By Julie Tomascik
In West Texas, a few things are certain—the wind will blow, the cotton will grow and farmers will continue caring for their crops despite the COVID-19 pandemic.
It’s not life as normal for Eric and Alisha Schwertner, but they have adjusted to manage their schedules during this unprecedented time.
“We are more careful about going to the co-op, to the store and other places,” Eric said. “We are trying to be proactive and getting stuff ordered and delivered to the farm instead of going to the store.”
Agriculture and the food sectors were among the industries labeled critical and essential.
“We’ve always been essential,” Eric said. “Agriculture helps make the world go round. We will have to grow our crops, but we’re watching the economy more closely. Right now, it’s very difficult to market our crops.”
It’s a stressful time for the young farming couple who made the move back to production agriculture just three years ago.
“This is hurting us, and it’s hurting a lot of other farmers who are trying to figure out what to do,” Eric said. “It’s changed planting intentions for a lot of farmers.”
The Schwertners are among those who have made changes.
They just finished planting grain sorghum this year in some of their cotton acreage due to the low prices for cotton.
“When the cotton market started taking a big hit, we changed our strategies,” he said. “We switched some cotton acreage to grain crops for that reason.”
Although the coronavirus pandemic is unlike anything they’ve ever experienced, the young couple tries to keep a positive outlook for themselves and their twin boys.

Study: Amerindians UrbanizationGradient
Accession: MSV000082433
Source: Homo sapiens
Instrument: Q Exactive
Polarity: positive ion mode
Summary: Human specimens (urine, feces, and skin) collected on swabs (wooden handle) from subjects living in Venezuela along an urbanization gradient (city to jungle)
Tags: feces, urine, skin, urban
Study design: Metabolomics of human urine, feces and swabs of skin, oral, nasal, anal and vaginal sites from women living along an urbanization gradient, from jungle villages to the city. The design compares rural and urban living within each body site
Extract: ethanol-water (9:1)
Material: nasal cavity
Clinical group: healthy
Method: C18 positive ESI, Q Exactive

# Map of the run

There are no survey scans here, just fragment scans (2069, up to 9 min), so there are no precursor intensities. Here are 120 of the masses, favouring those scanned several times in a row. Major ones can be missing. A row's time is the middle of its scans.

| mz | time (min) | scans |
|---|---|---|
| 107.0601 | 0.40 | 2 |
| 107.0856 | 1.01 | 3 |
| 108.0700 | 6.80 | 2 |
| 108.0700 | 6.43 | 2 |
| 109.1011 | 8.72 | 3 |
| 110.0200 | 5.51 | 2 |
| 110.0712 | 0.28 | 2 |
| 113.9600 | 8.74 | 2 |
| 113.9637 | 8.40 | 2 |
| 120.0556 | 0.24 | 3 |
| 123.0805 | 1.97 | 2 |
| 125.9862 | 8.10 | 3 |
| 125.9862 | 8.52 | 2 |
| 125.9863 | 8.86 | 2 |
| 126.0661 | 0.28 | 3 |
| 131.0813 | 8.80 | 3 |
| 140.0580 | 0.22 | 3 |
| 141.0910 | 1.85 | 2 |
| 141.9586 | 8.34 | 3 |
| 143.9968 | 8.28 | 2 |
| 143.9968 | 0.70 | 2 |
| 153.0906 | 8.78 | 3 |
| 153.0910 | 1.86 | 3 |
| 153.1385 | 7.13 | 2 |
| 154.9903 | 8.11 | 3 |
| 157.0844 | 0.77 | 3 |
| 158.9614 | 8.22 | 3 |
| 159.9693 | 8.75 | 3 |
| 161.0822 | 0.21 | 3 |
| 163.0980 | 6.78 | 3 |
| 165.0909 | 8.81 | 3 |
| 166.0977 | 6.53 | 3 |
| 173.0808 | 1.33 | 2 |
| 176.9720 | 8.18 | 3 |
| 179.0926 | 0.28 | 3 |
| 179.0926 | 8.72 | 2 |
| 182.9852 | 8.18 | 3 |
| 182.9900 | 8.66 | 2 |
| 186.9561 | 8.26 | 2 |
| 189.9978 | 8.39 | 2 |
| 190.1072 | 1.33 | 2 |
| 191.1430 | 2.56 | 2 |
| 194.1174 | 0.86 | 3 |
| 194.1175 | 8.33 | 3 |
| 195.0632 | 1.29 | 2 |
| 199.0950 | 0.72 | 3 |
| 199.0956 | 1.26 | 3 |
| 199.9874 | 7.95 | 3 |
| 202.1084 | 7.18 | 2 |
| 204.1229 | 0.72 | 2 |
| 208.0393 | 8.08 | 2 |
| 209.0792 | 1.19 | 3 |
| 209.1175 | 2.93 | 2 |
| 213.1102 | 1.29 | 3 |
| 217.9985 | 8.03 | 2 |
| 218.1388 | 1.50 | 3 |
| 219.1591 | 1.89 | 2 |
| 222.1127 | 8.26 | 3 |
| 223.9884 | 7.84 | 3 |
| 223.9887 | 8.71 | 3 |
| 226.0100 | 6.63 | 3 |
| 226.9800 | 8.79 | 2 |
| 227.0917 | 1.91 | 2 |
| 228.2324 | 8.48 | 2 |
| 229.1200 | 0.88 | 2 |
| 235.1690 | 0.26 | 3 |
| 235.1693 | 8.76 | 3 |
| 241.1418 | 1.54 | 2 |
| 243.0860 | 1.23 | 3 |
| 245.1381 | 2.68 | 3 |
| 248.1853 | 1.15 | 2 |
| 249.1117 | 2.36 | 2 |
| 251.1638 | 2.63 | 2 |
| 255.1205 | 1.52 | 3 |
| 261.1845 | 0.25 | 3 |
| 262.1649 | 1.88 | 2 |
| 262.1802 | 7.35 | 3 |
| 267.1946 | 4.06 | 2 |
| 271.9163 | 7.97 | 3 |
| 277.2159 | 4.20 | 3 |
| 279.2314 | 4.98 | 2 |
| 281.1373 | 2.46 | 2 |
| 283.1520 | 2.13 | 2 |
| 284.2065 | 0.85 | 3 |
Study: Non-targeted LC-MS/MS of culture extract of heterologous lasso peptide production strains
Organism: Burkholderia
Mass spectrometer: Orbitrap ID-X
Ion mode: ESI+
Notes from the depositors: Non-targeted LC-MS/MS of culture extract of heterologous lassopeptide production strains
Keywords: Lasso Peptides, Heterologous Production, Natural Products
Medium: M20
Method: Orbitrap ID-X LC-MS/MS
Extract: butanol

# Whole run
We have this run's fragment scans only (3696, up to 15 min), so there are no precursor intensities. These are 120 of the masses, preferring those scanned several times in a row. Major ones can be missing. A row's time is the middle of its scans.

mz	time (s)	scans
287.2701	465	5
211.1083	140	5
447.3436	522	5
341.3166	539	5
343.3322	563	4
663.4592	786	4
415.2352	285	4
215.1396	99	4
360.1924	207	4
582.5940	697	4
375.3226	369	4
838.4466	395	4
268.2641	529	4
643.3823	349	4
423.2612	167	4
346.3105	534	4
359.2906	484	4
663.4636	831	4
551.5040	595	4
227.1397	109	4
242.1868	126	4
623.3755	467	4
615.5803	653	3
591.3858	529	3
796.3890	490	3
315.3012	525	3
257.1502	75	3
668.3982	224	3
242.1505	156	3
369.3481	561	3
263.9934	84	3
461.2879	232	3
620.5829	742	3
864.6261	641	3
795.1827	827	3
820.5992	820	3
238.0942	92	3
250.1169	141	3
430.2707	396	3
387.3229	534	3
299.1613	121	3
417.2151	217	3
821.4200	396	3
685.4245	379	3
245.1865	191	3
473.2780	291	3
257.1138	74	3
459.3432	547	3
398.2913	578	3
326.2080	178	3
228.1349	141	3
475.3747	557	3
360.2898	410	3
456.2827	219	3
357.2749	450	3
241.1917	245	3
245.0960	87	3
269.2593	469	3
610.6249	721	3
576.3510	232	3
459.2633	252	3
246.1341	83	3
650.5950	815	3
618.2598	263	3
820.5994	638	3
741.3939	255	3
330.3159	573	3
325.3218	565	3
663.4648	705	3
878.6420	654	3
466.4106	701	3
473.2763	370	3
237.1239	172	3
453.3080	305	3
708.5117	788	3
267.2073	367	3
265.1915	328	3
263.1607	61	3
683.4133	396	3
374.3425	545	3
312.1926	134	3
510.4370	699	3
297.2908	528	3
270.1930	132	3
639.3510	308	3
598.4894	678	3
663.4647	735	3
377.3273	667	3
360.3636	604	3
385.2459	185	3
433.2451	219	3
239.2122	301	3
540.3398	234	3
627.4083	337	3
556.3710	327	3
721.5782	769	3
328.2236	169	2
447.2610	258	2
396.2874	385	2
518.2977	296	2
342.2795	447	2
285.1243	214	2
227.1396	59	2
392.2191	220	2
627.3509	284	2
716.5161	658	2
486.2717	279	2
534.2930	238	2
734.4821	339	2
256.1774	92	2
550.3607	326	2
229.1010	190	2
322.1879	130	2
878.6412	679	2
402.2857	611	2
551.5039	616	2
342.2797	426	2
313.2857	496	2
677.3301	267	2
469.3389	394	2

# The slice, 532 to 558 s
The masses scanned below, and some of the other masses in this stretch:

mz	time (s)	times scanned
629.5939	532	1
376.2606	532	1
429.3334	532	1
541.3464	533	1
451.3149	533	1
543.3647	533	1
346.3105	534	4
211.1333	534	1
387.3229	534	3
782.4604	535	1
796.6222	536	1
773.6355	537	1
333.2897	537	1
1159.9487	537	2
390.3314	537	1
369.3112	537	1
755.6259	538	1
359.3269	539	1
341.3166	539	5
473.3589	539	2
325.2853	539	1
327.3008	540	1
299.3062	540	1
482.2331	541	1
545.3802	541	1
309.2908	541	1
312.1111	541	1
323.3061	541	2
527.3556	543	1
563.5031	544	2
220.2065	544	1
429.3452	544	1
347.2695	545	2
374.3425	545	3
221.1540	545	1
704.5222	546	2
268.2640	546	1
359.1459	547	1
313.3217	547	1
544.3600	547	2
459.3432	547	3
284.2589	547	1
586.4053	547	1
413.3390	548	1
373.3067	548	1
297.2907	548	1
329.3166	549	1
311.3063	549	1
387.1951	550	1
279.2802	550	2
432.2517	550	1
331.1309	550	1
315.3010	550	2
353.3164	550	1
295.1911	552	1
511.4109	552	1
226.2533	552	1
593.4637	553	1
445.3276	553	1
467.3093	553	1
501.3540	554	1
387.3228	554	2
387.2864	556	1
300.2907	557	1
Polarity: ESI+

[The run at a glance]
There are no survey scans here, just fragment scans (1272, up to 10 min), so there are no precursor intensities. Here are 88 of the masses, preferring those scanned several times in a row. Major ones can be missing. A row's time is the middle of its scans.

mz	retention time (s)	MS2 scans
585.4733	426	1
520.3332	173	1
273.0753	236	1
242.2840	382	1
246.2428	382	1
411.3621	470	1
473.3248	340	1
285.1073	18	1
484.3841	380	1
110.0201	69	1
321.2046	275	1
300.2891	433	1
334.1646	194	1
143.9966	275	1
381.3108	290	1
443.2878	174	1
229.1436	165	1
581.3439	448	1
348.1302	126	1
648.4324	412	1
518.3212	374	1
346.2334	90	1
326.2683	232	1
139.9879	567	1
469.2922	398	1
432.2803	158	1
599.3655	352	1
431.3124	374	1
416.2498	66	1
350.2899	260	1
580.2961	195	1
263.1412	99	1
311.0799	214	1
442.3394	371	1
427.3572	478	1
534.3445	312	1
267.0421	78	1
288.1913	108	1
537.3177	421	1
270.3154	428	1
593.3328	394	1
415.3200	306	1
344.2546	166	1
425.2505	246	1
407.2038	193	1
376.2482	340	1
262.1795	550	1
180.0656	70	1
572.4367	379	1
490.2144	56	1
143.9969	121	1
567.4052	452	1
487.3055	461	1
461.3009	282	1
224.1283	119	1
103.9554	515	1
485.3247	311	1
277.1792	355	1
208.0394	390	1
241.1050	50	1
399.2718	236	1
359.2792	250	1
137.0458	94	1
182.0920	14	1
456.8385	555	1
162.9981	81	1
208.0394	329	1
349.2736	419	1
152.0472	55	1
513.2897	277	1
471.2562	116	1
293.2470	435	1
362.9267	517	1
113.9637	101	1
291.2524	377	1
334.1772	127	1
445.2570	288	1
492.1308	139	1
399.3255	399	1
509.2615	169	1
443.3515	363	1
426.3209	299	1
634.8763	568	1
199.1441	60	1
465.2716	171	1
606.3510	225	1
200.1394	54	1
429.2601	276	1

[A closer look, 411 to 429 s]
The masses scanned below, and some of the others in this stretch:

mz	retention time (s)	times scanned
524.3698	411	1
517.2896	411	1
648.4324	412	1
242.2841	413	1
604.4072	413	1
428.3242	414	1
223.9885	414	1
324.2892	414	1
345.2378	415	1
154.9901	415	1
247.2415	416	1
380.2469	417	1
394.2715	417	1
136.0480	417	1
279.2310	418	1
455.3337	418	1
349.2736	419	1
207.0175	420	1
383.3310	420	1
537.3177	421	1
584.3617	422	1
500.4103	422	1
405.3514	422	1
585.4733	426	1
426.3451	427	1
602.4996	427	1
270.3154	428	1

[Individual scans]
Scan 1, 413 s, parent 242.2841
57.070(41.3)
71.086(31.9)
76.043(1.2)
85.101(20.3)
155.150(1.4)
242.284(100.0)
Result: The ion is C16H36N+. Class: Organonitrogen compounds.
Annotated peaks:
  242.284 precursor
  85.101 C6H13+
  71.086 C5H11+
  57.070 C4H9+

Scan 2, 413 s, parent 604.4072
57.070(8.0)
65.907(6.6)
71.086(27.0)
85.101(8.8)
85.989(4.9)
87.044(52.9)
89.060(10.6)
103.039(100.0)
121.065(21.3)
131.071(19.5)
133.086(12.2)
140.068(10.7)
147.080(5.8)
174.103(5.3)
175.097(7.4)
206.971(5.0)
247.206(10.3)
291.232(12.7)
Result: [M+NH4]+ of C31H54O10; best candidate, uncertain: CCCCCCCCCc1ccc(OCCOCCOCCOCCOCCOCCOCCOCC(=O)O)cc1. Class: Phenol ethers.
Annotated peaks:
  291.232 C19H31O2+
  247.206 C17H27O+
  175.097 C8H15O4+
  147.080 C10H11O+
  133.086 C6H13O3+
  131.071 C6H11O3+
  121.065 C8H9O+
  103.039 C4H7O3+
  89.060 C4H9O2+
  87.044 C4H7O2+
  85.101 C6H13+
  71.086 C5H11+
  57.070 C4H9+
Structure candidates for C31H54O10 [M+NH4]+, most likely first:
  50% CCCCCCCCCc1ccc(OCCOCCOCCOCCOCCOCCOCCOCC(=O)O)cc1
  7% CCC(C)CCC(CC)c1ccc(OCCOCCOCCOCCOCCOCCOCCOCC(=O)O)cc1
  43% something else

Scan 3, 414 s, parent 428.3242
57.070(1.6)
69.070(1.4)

“We are trying to focus on the positives,” Alisha, who is a product manager for the ag software company Agrian, said. “We came back to the farm to raise our family. We appreciate how we were raised, the opportunity to grow up in agriculture. We want them to have that.”
They try not to bring the stress of the farm life into their home when spending family time with their twin boys who are just over a year old, but the economy is a constant worry.
“Our biggest concern is the payments that we have to make and the lack of revenue that we have to make them with,” she said. “We see the stock market tank and the prices dropping, and it makes us question our decisions. We have invested a large part of our life into this ground, and we are facing the fear of the unknown. I’m confident we will recover, but I just don’t know when that will be.”
The couple farms in Tom Green, Runnels and Coleman counties. Their primary crop is cotton, but they also grow corn, wheat and grain sorghum.
As a product manager for Agrian, Alisha works with retailers on software for precision agriculture, compliance, agronomic decisions, sustainability measures and more.
“I’m thankful we both still have jobs. Even though times are tough, we are still able to work and provide for our family,” Eric said. “There are millions of Americans who are jobless. We pray for them to figure out how to make their payments and take care of their families.”